Pronounced by locals as Hoo-aye, this absolutely stunning cape takes you to the very edge of some of the southern hemisphere’s highest cliffs. It’s a four-hour return, so do-able in a day but also not for the very young or faint of heart, but it's worth every step and will never disappoint anyone looking for a truly remarkable and award winning natural escape.
Cape Pillar is best achieved as an overnight walk (23 km) camping at the designated camp sites at Wughalee Falls and Bare Knoll (toilets provided; carry own food and water).
The departure point is from the entry road into Fortescue Bay, just before the campground. Half of this journey is along the Old Cape Pillar track which connects with the Three Capes Track.
It’s a special hike because it takes you through so many different, and pristine, ecological habitats and to the very tip of South Eastern Tasmania. It’s also the closest you can get to Tasman Island and its historic lighthouse.
For walkers wanting to incorporate Mount Fortescue, Cape Hauy and the coastline, this section can only be walked in a south to north direction. This walk is a 34km circuit and recommended to walk over 3 days.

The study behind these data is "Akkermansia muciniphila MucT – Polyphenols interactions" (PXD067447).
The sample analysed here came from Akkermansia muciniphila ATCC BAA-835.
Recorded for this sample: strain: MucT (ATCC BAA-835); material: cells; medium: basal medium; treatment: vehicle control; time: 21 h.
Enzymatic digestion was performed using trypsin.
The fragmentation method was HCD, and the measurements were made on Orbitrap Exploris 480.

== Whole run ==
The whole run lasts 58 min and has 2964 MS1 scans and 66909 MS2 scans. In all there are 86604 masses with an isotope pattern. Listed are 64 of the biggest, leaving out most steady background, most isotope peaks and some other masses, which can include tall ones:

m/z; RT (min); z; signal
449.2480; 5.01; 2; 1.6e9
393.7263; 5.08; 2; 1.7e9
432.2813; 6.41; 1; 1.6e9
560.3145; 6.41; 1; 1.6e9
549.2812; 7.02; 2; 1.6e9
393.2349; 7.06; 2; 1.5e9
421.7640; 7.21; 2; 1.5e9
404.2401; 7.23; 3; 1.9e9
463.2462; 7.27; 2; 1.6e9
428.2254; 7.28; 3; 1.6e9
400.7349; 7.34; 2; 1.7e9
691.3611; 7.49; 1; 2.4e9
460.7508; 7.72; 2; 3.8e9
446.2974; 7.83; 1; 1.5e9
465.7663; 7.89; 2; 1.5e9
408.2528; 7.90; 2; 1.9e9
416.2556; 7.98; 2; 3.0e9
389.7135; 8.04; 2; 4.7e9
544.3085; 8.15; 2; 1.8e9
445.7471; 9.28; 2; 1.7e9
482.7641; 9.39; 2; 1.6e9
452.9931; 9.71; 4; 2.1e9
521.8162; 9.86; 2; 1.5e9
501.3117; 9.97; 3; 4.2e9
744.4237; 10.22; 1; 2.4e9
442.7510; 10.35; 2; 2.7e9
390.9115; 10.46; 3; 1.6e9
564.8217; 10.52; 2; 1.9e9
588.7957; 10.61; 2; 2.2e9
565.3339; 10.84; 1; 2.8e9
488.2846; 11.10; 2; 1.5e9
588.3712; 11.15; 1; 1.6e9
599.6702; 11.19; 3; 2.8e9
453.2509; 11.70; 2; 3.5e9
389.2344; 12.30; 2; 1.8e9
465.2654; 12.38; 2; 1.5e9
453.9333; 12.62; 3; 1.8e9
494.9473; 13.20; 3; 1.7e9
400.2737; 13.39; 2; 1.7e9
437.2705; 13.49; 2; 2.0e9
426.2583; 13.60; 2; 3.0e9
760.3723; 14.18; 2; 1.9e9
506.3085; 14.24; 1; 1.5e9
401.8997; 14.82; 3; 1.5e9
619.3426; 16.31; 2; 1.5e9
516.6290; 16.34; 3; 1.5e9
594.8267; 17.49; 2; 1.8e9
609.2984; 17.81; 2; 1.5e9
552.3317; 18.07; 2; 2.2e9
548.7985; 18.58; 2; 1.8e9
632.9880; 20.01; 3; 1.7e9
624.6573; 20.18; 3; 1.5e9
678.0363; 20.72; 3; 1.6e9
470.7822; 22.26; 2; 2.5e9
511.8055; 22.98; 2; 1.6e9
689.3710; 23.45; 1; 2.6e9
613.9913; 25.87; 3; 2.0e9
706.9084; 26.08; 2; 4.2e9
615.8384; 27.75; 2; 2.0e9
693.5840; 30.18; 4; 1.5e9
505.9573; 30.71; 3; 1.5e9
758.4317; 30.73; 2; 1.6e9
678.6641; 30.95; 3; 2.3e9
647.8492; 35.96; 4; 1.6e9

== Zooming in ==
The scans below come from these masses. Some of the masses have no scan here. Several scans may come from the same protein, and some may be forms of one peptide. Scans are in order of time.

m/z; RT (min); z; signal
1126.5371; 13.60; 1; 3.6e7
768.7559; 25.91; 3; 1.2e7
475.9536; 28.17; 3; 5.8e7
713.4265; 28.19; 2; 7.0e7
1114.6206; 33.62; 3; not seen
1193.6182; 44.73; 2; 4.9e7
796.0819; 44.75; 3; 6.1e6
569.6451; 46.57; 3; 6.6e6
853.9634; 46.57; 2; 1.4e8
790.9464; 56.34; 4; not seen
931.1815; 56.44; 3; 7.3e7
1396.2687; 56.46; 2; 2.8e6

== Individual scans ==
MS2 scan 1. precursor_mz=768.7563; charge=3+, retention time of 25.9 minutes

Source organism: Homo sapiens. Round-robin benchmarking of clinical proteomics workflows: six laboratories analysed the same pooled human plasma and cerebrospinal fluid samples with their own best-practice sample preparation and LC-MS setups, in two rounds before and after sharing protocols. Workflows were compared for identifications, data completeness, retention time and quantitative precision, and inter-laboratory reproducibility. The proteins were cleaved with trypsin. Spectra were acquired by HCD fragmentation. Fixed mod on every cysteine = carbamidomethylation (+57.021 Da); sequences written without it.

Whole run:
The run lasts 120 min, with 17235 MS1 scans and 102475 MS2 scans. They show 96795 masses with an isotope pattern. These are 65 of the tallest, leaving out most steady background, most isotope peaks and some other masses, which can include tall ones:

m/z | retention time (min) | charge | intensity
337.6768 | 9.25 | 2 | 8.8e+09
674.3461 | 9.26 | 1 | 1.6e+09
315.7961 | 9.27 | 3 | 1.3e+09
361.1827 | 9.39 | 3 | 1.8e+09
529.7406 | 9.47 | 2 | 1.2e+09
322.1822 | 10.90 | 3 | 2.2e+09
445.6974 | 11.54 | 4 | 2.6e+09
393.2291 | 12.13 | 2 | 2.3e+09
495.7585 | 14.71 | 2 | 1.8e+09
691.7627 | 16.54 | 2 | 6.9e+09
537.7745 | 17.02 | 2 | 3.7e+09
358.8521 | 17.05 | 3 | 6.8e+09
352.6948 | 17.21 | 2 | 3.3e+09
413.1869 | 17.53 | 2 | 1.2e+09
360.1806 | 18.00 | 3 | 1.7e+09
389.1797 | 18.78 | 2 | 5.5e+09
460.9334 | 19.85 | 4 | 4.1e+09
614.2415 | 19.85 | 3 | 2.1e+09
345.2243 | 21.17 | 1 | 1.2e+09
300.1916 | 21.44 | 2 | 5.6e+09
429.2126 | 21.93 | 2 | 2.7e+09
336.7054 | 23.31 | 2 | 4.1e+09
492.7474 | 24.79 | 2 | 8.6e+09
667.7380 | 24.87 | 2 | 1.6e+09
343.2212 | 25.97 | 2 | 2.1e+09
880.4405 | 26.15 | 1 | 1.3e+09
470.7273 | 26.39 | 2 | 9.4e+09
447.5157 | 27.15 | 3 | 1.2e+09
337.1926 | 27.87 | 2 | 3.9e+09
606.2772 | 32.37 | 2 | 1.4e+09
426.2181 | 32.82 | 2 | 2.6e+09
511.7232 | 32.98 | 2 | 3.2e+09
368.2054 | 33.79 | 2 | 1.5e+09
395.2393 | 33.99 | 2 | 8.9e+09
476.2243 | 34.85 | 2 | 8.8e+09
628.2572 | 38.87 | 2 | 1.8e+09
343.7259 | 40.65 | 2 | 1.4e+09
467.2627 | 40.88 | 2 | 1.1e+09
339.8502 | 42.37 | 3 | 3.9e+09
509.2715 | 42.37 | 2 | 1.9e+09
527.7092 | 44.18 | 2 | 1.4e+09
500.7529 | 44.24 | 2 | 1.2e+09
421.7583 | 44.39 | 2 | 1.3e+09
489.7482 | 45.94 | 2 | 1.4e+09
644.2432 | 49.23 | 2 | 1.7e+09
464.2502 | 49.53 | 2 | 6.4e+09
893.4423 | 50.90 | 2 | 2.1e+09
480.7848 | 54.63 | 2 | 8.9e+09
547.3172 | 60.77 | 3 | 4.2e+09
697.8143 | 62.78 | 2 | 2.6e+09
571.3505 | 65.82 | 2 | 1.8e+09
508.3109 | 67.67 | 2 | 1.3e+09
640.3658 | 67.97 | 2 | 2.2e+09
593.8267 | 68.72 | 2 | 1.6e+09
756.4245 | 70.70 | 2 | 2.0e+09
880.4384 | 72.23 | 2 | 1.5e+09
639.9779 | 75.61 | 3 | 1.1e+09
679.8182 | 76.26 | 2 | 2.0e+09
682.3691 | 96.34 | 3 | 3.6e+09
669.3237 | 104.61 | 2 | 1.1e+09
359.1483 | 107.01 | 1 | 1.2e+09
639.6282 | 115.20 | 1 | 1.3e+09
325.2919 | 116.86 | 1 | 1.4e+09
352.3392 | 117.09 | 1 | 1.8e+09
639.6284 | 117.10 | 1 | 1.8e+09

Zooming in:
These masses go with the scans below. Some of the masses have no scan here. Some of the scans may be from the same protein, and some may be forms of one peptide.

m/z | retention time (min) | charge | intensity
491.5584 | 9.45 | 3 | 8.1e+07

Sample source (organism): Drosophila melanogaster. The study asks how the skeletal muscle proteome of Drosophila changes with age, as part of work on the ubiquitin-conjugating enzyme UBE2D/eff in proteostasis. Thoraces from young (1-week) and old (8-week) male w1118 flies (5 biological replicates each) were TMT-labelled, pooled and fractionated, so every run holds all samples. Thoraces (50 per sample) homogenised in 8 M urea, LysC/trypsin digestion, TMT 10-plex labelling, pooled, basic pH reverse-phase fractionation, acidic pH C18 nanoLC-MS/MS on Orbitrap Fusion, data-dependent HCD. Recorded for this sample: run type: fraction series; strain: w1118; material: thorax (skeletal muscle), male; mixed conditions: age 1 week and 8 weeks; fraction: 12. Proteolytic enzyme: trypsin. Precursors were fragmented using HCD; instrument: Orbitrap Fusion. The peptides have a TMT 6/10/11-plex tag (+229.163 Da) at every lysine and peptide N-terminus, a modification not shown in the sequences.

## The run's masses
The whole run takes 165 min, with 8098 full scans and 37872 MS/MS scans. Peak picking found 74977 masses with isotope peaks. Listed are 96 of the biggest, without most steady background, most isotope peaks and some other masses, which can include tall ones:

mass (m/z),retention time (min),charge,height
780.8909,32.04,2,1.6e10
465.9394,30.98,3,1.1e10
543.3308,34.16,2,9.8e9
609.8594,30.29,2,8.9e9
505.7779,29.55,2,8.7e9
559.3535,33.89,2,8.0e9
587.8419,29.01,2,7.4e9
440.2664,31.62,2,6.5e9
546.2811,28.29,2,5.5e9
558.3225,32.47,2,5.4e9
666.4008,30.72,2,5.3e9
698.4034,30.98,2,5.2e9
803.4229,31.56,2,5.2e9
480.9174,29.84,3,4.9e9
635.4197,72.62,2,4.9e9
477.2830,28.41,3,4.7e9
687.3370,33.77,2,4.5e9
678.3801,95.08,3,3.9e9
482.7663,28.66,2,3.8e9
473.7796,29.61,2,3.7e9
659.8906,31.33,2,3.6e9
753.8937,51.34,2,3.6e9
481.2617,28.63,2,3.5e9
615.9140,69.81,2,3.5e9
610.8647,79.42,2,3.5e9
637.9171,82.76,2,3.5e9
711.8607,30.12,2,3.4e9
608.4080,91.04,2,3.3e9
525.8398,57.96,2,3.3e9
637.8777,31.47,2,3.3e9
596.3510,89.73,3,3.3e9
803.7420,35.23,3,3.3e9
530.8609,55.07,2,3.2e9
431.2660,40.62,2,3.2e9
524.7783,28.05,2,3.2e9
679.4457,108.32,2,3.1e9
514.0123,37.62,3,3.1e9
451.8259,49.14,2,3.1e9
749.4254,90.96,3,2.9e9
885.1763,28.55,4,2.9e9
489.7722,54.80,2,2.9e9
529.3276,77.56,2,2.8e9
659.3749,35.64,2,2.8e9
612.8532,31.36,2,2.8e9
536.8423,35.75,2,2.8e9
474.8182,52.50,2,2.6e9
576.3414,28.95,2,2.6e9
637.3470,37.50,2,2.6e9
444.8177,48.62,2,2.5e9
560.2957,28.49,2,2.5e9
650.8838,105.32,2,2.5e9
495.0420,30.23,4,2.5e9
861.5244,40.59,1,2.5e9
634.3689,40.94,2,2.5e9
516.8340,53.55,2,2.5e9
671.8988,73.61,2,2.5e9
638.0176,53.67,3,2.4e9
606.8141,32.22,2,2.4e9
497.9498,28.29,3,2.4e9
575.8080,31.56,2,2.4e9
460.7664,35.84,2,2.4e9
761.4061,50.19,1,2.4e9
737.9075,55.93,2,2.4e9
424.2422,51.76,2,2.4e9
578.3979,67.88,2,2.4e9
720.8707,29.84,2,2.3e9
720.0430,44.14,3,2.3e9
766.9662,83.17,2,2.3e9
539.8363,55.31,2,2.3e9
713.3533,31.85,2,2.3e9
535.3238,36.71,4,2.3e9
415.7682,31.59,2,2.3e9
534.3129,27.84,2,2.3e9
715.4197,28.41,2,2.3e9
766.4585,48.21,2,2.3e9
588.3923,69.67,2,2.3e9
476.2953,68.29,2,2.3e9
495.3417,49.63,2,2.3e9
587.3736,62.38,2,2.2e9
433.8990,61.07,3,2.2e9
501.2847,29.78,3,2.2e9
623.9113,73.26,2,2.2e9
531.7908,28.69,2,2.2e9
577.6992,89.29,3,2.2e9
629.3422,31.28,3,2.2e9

Of the three capes, Raoul is often the trail many call their favourite. Easily accessible, this spectacular cape is found at the end of Stormlea Road via the small hamlet of Highcroft. Within the first 45mins of your 3hr return, this well maintained trail takes you to the famous Look Out and a view that is guaranteed to fill you with wonder and amazement. From there you can turn left to explore the cape in all it glory or turn right and discover Shipstern Bluff and Tunnel Bay. No matter which way you go on this wonderful trail, you’re guaranteed to be rewarded with exceptional natural beauty and some of the cleanest air in the world.
Taking the right at the fork in Saltwater River Road, you’ll be on your way to one of the best historical experiences on the Peninsula. The Coal Mines is part of the Port Arthur experience, but instead of buying tickets to well preserved historical sites and manicured English country gardens, you get to experience the Coal Mines in its full raw archaeological glory.